Nationally syndicated “science-help” columnist and author
If Amy ruled the world, she would see that poor children (and especially children in very impoverished countries) have access to education and the psychological tools and family and community support to make use of it. She envisions a world where no child is held back in life due to the circumstances they were born into.
Amy Alkon is a “science-help” columnist, author, speaker, and podcast host. Referred to by The LA Weekly as ‘Miss Manners with fangs’, Alkon’s award-winning, science-based syndicated advice column, “The Advice Goddess,” runs in about 100 papers across North America. Believing that science and comedy are not mutually exclusive disciplines, Alkon’s most recent book, ”Good Manners for Nice People Who Sometimes Say F*ck,” demonstrates how we can all live less counterproductively. The Library Journal calls the book, ’solid psychology, [with] a wealth of helpful knowledge and rapier wit’.
Seeking to extend academia to real world applications, Alkon is president of the Applied Evolutionary Psychology Society, which encourages the use of evolutionary theory in public policy, business, law, education, medicine, and mental health. Alkon also hosts an award-winning weekly podcast, “HumanLab,” featuring luminaries of behavioral science, including Carol Tavris, Sonja Lyubomirsky, Scott Barry Kaufman and Roy Baumeister.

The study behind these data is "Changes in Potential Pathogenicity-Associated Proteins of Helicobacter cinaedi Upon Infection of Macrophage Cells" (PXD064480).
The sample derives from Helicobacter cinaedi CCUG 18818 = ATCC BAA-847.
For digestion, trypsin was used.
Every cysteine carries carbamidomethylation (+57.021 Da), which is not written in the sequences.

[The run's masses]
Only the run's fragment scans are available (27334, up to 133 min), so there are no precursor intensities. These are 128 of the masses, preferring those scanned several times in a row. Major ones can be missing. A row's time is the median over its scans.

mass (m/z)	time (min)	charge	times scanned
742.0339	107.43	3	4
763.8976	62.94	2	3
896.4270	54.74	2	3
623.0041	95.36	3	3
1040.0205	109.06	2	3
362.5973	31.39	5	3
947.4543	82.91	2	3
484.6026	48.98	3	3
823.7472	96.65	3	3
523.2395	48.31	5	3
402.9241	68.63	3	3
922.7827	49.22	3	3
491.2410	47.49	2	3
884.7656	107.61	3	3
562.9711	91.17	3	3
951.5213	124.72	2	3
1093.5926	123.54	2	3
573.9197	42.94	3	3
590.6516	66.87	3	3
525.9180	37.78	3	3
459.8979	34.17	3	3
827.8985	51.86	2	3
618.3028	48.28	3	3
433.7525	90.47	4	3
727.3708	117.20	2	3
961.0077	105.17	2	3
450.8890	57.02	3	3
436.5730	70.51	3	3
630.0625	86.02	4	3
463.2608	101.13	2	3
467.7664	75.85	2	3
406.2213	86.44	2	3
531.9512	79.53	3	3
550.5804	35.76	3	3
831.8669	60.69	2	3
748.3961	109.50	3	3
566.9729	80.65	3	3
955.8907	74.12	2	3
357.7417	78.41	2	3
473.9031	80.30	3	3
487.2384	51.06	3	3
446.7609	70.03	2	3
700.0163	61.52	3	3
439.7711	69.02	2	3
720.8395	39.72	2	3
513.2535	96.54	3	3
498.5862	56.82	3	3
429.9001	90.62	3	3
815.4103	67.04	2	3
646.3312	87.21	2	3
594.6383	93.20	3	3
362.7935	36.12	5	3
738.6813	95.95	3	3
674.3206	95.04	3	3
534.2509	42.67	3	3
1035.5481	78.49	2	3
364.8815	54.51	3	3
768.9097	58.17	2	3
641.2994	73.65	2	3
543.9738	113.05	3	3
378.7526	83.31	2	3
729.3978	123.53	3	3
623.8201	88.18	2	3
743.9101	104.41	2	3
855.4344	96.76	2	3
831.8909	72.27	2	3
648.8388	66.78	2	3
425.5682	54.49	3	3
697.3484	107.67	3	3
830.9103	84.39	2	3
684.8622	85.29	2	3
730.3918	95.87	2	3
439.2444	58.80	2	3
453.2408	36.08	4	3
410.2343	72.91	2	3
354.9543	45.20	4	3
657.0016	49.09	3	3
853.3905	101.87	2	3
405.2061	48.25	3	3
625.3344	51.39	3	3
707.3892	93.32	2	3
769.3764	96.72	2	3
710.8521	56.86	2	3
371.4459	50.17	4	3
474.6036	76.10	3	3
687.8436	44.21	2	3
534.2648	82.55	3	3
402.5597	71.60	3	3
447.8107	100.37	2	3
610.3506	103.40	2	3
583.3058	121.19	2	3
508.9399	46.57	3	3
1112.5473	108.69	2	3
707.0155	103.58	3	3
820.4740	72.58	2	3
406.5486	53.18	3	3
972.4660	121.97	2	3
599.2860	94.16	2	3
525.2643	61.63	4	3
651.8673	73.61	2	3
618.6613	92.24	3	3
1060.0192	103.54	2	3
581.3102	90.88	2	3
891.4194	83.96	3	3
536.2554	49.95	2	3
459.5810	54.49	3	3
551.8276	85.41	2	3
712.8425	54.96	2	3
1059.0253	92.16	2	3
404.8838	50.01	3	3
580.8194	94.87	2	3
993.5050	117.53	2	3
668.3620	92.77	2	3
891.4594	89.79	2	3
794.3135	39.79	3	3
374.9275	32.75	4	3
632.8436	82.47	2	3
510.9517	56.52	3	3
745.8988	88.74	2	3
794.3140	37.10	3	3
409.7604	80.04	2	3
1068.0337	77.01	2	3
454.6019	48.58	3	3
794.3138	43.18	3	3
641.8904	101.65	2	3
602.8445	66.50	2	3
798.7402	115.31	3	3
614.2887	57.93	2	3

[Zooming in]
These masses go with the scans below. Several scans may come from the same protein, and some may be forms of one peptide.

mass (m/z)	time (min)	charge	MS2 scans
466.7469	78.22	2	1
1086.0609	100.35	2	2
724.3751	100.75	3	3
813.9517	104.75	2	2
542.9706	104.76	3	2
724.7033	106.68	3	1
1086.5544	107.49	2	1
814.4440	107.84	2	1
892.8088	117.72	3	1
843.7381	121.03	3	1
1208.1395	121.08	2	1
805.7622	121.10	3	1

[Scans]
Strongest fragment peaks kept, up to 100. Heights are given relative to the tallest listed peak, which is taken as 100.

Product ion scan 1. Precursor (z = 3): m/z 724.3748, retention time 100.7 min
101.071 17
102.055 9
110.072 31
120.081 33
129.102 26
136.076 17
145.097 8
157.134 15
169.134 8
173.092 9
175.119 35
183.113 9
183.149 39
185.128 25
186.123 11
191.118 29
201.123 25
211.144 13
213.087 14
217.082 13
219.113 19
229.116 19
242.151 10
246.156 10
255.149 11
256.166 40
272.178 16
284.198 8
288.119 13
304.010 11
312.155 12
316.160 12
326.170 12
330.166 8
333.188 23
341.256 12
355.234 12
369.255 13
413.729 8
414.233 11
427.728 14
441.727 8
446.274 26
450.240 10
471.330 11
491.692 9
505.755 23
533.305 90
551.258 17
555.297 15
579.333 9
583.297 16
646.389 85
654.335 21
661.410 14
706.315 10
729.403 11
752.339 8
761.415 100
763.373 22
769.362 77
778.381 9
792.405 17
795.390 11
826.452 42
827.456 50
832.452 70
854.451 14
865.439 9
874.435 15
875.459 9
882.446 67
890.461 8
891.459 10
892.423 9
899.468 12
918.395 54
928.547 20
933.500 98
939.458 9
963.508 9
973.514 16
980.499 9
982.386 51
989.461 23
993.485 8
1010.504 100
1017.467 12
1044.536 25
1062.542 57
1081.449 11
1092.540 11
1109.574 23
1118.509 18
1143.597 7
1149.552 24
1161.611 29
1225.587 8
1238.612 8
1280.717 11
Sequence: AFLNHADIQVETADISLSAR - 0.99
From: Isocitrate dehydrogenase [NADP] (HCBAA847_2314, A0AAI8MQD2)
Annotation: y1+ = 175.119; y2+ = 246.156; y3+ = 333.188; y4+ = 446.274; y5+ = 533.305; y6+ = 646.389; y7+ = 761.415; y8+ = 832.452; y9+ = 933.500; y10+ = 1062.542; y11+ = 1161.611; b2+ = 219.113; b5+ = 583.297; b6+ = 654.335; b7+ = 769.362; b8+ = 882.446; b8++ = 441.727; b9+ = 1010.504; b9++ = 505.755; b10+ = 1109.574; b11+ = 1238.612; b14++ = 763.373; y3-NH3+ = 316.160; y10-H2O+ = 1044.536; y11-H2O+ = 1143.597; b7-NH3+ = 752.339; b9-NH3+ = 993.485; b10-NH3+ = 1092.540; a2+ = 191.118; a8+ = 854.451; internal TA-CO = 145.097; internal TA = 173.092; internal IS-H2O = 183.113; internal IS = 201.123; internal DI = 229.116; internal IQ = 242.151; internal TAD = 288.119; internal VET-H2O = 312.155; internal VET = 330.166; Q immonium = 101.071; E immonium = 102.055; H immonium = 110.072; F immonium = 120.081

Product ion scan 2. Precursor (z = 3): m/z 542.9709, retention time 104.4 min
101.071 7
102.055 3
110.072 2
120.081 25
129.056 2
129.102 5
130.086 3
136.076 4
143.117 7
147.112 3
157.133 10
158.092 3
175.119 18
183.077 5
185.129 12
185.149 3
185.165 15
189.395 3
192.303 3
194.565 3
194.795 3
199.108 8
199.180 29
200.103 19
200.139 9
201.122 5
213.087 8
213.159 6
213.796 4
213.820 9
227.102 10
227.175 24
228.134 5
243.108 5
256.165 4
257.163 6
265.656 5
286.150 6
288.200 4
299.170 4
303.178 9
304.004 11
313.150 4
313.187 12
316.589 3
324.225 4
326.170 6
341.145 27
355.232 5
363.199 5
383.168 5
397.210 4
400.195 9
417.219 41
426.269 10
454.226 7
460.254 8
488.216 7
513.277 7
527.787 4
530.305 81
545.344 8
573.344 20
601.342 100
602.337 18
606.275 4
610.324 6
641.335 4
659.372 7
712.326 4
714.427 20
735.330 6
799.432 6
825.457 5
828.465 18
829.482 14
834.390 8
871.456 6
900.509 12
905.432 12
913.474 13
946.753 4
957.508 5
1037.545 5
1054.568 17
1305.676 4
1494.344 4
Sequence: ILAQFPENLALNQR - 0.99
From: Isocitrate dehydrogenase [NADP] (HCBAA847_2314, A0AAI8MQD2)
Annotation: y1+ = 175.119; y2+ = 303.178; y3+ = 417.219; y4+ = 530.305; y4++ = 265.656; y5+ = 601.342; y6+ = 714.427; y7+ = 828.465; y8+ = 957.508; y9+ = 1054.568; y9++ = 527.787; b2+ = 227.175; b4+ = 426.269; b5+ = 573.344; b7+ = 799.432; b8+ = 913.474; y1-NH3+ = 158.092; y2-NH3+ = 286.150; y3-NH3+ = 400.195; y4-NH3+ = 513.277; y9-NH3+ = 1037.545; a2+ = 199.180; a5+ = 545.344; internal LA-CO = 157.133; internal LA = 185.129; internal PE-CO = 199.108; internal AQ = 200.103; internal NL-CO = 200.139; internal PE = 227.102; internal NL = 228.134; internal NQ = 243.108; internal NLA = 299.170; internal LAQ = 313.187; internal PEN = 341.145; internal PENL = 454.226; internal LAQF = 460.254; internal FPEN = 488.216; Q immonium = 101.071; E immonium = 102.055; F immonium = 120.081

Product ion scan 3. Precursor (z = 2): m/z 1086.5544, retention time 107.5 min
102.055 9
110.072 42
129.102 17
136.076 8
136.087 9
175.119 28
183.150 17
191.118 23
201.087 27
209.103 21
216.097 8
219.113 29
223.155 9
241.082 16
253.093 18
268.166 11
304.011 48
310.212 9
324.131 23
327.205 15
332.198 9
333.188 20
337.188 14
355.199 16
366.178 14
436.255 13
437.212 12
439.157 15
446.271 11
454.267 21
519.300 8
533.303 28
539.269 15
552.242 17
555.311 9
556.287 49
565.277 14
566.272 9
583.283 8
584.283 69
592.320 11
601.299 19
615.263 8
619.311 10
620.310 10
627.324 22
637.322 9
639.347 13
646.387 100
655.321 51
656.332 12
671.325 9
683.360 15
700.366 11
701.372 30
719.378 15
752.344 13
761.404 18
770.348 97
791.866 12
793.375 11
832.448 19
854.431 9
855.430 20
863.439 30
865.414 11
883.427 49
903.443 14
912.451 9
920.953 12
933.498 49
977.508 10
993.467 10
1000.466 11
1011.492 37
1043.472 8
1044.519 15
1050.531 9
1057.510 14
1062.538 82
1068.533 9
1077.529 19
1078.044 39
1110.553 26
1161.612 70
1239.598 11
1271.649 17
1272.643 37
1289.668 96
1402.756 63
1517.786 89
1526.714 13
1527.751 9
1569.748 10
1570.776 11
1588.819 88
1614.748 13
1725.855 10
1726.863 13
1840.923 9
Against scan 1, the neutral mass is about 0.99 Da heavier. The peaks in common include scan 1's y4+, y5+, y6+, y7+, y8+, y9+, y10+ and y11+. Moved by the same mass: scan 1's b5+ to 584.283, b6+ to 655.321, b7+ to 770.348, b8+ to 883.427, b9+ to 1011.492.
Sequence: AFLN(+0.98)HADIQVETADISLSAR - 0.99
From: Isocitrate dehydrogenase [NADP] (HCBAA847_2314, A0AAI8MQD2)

Alkon gives talks on applied science — how to use science to solve your problems and improve your life — and has written for, among others, Psychology Today, the Los Angeles Times, Los Angeles Times Magazine, the New York Daily News, and the New York Observer. Alkon has appeared on numerous national TV and radio shows in the US and Canada, including The Today Show, Anderson Cooper, Good Morning America, Nightline, Adam Carolla’s podcast, Politically Incorrect, Dennis Miller, CNN, and MTV.
Amy’s favorite TED talk is Steve Jobs’ “How To Live Before You Die,” which is not an actual TED talk, but is on the TED channel and which she finds enormously inspiring.
The Surprising Self-Interest in Being Kind to Strangers
Most people would agree that being kind is the right thing to do, but few would evangelize that being kind to strangers is actually good for you. In her poignant and humorous talk, Amy shares life experiences and scientific research to make the world a kinder place and transform us from a society of strangers to a community of co-humans.